4. Putting it into Your Own Words - When you take someone else’s idea and rephrase it in your own words, it’s important to do so with care. Don’t just change a word here or there. Even if you’re paraphrasing what someone else wrote, you still need to cite them as a source. 

If you’re worried about having too many citations, don’t be. It’s better to cite too much than not enough! 

Cite it Right

Be thankful that in the digital age, you no longer have to leave through countless pages of a style guide to find the reference style that most closely aligns with the source you’re trying to share. As someone who went to university around the time of the dot-com boom, I can remember vividly having to specify which “Internet format” was used to access the source, such as WWW, Usenet or Gopher. Gopher!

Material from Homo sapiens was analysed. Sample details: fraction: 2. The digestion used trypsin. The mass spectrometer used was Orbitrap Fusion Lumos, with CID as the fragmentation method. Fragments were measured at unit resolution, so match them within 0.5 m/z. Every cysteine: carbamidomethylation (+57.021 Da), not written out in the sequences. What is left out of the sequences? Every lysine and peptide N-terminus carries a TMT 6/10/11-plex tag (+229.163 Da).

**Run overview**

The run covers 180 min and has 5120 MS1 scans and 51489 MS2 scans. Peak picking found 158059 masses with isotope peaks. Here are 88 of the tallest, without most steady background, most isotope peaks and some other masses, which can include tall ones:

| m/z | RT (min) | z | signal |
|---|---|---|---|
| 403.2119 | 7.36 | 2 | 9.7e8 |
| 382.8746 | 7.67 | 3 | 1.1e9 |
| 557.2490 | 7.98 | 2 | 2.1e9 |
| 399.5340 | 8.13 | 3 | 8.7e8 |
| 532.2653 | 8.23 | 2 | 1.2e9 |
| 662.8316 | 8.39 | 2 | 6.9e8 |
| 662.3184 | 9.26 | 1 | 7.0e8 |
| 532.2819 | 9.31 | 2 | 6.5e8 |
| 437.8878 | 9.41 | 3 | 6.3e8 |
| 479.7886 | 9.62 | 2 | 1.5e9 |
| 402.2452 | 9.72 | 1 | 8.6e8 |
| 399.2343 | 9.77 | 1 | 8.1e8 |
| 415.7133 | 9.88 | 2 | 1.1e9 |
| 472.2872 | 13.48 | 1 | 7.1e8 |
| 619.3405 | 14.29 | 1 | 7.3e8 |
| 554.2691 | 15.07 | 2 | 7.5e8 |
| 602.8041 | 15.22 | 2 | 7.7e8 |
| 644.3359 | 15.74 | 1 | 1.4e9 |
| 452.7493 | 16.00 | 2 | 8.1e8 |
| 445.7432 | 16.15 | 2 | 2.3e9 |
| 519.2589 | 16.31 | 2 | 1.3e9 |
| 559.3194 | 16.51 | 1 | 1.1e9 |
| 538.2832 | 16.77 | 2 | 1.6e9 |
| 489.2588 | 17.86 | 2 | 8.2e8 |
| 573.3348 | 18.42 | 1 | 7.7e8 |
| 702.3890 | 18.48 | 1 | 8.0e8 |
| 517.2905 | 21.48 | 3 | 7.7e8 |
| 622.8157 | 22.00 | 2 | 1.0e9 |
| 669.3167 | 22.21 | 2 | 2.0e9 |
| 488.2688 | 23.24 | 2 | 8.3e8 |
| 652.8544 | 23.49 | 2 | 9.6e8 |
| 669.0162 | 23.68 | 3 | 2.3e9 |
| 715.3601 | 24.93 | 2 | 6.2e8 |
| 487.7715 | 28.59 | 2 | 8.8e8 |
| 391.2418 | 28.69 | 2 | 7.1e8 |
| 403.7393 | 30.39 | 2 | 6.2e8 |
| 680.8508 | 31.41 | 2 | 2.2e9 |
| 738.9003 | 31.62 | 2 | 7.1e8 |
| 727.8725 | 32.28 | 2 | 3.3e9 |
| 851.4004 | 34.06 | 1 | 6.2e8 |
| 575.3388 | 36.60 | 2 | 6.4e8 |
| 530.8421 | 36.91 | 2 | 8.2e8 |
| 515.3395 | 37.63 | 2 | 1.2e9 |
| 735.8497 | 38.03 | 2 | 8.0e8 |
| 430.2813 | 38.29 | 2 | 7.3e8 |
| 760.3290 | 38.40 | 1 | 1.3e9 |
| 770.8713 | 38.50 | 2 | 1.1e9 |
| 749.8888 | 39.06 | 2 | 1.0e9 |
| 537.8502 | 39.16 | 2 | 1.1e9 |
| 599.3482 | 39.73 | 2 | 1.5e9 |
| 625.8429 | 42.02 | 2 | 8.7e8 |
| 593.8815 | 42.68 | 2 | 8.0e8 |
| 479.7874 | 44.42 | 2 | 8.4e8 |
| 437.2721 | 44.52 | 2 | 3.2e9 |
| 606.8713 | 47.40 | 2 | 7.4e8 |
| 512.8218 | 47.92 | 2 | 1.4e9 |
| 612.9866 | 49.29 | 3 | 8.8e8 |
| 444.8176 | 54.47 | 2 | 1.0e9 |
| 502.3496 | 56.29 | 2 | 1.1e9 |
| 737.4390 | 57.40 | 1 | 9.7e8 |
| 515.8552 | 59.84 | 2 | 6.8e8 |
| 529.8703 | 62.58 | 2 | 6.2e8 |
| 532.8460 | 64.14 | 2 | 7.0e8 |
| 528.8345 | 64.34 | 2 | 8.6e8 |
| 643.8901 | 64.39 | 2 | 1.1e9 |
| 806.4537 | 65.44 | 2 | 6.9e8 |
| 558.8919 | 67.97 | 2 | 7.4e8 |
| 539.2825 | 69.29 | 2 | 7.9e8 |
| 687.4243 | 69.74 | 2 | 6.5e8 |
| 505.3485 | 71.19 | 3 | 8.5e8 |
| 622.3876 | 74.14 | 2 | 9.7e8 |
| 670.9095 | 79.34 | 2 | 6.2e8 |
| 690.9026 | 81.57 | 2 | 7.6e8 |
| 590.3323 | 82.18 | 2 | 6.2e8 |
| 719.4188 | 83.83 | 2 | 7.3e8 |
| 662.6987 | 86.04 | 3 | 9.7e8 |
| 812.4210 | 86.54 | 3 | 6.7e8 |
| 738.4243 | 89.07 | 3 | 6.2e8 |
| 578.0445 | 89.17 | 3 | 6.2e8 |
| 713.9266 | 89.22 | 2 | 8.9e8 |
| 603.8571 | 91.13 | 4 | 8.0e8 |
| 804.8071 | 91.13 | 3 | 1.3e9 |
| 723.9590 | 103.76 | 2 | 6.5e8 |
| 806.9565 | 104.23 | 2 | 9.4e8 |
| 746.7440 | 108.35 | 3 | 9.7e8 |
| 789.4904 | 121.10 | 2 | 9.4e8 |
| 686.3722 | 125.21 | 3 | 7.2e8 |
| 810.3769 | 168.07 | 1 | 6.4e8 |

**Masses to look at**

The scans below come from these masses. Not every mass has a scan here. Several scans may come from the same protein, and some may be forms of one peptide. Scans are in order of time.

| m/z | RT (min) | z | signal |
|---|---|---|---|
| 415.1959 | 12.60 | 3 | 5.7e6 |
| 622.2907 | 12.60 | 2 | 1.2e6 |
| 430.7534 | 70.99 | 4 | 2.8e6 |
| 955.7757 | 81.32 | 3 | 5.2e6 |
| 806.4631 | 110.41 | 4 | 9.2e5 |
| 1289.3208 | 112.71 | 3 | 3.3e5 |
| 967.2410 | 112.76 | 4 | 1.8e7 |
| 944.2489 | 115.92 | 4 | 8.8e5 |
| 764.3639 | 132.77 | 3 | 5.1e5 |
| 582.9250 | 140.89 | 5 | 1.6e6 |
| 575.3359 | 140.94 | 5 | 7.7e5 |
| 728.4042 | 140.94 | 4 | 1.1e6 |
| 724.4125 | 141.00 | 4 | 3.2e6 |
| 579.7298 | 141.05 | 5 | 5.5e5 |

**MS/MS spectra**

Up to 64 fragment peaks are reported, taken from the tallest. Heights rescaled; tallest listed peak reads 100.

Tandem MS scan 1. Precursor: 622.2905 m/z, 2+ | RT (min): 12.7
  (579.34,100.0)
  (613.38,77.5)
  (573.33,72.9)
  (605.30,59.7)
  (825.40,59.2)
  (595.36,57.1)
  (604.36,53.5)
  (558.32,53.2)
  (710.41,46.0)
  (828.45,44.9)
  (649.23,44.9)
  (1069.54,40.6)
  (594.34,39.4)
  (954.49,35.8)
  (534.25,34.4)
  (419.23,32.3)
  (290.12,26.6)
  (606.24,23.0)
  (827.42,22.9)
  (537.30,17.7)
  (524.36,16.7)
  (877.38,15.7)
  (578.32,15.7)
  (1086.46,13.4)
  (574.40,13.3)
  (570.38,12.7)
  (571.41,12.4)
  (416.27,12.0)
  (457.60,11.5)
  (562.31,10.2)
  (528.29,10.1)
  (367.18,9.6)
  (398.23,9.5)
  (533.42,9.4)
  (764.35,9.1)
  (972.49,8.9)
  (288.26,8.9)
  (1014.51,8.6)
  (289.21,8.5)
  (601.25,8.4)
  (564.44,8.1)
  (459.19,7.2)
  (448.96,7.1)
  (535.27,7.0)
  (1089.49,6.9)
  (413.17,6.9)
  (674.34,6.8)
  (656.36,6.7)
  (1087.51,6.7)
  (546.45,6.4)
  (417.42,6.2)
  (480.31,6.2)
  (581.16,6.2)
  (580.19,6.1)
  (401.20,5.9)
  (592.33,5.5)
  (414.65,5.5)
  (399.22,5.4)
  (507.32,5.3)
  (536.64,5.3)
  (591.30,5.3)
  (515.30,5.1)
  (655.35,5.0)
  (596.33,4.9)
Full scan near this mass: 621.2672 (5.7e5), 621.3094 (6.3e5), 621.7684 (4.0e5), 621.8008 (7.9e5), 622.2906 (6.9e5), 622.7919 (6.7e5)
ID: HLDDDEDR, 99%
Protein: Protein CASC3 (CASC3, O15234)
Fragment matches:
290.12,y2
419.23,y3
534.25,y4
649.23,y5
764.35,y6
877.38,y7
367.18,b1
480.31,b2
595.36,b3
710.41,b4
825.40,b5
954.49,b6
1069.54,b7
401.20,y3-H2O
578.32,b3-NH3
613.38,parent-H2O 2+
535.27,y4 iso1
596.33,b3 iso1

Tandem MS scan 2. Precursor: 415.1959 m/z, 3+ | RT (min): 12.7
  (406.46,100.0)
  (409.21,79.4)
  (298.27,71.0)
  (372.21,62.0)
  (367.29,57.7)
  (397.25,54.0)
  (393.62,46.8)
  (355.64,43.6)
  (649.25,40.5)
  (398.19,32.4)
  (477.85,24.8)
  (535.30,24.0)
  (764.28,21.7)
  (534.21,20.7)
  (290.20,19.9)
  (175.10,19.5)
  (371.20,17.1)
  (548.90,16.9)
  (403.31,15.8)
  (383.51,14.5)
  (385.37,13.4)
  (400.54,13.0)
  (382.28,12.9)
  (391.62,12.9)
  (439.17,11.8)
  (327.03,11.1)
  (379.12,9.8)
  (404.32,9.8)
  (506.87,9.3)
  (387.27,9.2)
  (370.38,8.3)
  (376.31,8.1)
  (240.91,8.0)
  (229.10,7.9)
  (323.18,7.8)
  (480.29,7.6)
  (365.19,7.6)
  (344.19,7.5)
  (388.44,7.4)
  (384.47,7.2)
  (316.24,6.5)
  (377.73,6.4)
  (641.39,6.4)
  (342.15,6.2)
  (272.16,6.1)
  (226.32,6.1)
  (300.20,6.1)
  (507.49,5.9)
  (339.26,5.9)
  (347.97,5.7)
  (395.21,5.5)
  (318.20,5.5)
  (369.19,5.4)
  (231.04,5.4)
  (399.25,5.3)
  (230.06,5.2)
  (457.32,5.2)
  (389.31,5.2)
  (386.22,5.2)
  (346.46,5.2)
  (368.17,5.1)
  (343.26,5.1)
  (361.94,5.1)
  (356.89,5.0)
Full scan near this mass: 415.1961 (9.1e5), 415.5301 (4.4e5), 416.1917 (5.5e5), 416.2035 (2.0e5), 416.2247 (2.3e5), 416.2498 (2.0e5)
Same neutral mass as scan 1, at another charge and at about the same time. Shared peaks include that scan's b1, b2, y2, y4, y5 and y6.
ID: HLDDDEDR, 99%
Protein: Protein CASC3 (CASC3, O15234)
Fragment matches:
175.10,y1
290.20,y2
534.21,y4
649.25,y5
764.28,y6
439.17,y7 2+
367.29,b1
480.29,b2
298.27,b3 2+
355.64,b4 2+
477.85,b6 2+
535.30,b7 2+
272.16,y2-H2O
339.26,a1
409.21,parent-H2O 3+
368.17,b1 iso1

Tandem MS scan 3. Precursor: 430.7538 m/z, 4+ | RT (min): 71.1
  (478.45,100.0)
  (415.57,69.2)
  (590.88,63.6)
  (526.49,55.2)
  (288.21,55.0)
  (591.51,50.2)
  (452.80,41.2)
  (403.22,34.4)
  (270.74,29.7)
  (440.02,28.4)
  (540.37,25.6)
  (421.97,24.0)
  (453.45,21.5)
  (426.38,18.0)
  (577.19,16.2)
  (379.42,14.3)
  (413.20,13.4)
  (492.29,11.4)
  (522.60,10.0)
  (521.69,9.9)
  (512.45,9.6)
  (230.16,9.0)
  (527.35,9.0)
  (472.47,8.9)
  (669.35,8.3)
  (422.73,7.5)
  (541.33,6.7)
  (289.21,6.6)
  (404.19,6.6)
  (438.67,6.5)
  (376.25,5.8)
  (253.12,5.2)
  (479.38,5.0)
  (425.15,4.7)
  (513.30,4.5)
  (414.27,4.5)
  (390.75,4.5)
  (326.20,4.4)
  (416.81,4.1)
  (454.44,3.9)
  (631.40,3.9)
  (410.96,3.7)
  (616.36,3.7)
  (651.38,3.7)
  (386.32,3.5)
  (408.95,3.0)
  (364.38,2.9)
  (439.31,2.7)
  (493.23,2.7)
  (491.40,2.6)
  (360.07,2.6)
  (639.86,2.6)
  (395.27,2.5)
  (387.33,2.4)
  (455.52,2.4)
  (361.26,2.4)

Thankfully times have changed and technology has vastly improved. There are even online tools to help you format your references correctly. Zotero.com pulls from over 10,000 different citation styles to organize and save information from a variety of sources all in one place. You can even co-author papers and work together on the bibliography.

Zotero Personal Research Assistant
Zotero makes it easy to organize and cite your references to avoid plagiarism

The tool also works with Google Docs, Microsoft Word and LibreOffice, letting you use your favorite word processing program and extract your cited works directly into your software for easy formatting and reference. It’s free to use as well, making it great for students and professional content creators alike. Zotero is available for Windows, macOS and Linux operating systems.